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By Jay Graham

Global Handwashing Day is coming up on October 15, and events in its honor will be occurring all week. Children are a key focus of handwashing campaigns. Diarrhea continues as the second leading cause of death in kids under 5 years of age globally. Nearly one in every five child deaths, around 1.5 million a year, is due to diarrhea. It kills more children than AIDS, malaria, and measles combined – more than 4,000 children dying every day.

So, why Global Handwashing Day? Handwashing may be the single most cost-effective public health intervention ever. In a systematic review, Curtis and Cairncross (2003) documented major reductions in diarrheal disease morbidity from handwashing with soap – a range of 42-44% in the pooled studies. These interventions can deliver significant health improvements even when environmental services, such as piped water, are absent. Further, these interventions have staying power. That is, follow-up studies show that these interventions can have lasting effects on personal hygiene behaviors (i.e., people keep washing their hands long after the intervention is over).

There are some hardware components that can enable handwashing. Soap, for example, is an essential part of handwashing behavior – handwashing with water only has been found to provide little to no benefit. Alternative rubbing agents such as mud or ash, however, have been show to provide similar benefits as soap. Other enabling technologies for handwashing can include simple water saving devices that can be made at the local level and facilitate handwashing (e.g., tippy taps – see the photo above of Madagascar schoolgirls using one). For more information on these devices, see the Enabling Technologies for Handwashing Database.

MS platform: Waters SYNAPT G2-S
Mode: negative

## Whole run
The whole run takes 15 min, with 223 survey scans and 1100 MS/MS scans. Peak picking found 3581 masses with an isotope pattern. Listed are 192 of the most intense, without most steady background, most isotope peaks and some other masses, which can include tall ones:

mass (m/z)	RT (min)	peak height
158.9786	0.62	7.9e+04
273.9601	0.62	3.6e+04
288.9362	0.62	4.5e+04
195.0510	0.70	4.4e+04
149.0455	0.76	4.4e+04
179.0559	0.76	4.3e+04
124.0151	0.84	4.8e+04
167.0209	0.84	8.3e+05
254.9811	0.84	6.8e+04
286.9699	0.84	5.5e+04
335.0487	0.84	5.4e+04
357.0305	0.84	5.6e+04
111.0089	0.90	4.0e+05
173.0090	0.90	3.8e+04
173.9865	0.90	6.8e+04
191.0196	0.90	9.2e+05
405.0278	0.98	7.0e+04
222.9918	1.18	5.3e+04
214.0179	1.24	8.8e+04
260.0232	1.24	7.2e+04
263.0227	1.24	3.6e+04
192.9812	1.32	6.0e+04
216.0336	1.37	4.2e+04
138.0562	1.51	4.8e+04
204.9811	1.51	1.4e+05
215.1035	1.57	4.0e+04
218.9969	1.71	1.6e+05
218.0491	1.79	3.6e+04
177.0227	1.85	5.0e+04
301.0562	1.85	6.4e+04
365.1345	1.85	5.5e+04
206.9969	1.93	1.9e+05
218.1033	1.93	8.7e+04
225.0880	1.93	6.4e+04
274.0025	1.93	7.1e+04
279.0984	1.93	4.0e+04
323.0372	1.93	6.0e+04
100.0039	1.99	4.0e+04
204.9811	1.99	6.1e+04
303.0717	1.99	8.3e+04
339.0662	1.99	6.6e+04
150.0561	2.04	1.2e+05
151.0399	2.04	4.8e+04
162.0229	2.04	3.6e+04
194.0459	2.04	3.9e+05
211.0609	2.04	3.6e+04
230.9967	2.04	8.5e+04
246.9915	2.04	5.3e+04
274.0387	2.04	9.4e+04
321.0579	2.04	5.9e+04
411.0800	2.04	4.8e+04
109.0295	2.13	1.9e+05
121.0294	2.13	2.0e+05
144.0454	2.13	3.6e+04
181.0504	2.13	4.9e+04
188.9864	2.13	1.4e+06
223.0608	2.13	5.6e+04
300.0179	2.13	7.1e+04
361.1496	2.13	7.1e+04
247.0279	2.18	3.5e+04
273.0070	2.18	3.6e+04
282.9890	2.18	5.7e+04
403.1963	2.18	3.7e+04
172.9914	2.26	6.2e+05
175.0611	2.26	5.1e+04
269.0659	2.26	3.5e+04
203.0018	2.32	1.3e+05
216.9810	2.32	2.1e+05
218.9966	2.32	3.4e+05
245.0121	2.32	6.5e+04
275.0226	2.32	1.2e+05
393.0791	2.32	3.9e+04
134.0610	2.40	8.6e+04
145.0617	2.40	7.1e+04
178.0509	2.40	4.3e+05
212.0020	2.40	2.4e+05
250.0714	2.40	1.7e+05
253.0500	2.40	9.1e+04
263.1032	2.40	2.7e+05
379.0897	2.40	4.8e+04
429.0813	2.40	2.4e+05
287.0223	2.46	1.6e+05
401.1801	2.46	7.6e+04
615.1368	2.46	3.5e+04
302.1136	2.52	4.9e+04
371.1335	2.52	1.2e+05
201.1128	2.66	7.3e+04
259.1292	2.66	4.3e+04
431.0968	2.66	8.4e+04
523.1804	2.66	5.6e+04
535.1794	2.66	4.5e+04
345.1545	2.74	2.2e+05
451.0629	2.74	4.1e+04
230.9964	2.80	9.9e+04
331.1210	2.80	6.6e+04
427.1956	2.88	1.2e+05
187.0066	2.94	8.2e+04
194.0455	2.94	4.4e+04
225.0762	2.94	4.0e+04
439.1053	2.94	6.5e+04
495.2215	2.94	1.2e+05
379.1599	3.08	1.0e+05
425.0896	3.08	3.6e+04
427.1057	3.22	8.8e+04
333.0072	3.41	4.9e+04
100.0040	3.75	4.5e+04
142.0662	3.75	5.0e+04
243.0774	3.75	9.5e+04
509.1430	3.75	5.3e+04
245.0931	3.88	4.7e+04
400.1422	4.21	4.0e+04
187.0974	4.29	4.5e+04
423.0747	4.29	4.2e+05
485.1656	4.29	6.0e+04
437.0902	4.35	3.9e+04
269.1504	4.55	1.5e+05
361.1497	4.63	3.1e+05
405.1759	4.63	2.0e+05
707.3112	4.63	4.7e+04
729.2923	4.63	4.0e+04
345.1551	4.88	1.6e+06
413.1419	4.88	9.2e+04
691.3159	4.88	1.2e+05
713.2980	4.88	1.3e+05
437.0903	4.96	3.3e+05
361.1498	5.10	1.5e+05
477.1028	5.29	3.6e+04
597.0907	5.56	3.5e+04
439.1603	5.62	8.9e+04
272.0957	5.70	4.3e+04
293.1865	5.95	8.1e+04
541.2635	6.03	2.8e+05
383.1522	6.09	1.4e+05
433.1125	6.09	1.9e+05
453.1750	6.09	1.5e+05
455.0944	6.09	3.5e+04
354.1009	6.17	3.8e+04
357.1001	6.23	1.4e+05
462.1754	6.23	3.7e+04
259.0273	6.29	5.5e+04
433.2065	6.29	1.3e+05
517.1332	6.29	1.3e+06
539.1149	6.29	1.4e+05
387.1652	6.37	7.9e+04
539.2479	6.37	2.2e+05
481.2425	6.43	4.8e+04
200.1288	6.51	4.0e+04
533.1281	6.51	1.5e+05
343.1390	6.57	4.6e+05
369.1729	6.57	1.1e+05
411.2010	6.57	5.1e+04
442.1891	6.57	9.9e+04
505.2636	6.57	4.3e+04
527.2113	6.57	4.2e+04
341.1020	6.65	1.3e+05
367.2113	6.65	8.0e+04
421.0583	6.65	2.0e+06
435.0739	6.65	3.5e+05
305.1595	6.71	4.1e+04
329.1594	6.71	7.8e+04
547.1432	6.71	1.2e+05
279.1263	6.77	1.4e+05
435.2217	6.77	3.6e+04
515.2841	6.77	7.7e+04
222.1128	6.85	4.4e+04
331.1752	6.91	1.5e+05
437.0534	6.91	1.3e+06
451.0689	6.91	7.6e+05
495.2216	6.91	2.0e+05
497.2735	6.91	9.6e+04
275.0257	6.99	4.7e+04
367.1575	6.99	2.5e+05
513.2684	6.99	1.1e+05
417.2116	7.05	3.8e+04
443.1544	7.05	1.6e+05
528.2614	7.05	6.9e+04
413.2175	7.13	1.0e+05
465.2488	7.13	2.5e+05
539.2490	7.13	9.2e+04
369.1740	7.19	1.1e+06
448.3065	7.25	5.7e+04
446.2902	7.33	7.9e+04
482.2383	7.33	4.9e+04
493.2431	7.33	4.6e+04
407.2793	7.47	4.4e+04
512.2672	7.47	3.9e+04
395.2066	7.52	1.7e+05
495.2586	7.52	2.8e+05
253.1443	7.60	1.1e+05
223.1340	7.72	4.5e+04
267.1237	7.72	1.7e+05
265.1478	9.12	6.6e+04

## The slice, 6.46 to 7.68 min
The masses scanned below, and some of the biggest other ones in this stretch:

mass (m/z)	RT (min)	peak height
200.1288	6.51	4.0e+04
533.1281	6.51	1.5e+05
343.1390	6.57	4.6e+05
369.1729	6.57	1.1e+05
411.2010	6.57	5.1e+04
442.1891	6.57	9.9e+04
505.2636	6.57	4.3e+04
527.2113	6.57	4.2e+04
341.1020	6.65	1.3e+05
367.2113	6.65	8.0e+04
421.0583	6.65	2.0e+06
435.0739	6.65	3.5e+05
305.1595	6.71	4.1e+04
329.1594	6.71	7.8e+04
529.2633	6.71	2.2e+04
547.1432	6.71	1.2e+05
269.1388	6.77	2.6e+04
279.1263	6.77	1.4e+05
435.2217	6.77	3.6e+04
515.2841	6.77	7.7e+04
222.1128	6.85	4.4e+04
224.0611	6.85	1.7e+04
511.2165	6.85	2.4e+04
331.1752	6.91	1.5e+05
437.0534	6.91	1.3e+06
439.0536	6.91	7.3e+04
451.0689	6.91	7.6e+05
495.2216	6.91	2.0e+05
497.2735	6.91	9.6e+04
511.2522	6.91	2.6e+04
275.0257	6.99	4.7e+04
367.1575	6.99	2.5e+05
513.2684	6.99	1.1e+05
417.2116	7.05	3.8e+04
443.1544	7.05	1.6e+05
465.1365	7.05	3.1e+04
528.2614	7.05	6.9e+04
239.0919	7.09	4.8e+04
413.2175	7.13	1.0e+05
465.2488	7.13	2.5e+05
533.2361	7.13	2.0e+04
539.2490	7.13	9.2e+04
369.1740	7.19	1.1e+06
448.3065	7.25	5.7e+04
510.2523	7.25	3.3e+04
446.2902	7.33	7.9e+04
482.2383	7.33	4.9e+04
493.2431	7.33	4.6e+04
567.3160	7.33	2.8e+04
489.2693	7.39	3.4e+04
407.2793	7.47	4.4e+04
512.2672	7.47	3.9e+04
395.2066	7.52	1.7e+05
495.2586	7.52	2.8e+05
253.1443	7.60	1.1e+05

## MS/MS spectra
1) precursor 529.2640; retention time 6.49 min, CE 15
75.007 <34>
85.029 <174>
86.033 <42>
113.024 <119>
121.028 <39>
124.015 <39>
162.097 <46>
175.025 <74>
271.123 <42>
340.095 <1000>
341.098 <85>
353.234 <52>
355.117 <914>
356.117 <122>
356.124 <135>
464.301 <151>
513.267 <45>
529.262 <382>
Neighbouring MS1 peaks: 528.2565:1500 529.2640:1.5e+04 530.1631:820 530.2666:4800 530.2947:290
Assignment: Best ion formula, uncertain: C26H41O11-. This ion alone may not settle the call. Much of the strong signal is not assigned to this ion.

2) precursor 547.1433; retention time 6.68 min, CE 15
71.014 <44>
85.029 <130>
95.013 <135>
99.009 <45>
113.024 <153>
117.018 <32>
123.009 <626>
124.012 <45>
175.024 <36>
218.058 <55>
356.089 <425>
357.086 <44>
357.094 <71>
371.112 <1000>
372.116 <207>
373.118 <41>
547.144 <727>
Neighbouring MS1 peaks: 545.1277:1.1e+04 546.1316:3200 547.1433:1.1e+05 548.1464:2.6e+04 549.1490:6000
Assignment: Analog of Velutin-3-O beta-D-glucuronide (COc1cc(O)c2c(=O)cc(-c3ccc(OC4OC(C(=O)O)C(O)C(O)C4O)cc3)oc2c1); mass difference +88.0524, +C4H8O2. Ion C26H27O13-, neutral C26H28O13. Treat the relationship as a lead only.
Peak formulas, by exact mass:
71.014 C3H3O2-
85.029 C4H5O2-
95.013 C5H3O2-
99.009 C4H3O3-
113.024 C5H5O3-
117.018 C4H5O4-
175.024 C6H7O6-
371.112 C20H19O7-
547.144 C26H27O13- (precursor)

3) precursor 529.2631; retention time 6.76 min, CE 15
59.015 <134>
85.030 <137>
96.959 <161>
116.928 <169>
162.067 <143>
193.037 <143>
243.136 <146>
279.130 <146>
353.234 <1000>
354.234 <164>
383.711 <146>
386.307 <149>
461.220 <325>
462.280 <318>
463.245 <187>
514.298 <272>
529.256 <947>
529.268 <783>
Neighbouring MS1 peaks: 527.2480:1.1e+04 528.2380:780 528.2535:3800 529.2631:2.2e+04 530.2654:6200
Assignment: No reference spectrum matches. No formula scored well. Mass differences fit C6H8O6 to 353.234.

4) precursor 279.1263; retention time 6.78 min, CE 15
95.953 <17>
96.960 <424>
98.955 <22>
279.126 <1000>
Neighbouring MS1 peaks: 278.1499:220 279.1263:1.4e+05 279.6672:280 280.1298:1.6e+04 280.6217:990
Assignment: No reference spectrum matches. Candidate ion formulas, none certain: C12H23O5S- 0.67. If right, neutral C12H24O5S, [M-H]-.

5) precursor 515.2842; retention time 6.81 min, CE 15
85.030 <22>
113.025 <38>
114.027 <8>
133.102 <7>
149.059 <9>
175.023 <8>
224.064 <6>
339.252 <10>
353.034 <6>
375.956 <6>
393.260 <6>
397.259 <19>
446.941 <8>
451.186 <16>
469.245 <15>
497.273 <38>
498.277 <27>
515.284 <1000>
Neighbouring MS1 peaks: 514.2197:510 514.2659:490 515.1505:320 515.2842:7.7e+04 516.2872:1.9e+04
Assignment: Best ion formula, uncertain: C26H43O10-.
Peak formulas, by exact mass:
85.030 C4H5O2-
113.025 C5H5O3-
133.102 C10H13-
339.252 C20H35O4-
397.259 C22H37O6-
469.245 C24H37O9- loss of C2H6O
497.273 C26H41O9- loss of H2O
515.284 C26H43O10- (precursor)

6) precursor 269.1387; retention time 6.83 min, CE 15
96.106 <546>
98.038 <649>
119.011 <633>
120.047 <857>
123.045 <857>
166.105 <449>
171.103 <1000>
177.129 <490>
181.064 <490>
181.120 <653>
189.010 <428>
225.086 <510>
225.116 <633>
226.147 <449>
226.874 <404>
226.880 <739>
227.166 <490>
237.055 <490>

We, the global we, are making progress on reducing child mortality from diarrhea. Let’s keep that momentum going. Those in the DC area can join George Washington University in celebrating Global Handwashing Day this Monday, Oct. 17th from 12 – 2 pm! Interactive booths, a scavenger hunt, and food trucks will be in the Ross Hall Quad above the Foggy Bottom Metro station.

Jay Graham, PhD, MBA, MPH is an Assistant Professor at George Washington University School of Public Health and Health Services. He specializes in global environmental health, with a focus on international water supply, sanitation and hygiene development, and has worked in countries from Bolivia to Zambia.

Comments

  1. #1 Karen
    October 14, 2011

    I’m an avid washer; after I use the toilet, after I pet the cats, before I do anything with food. My husband doesn’t understand this, and after 31 years of marriage I still have to remind him to wash up before dinner! Oddly enough, I’m the one who comes down with food-borne digestive illnesses more often — probably because I eat a lot of pre-made food for lunch from the grocery store, while he religiously makes up turkey and swiss wraps for the week every Monday morning, and washes and slices his own veggies to put in them. Hmmmm…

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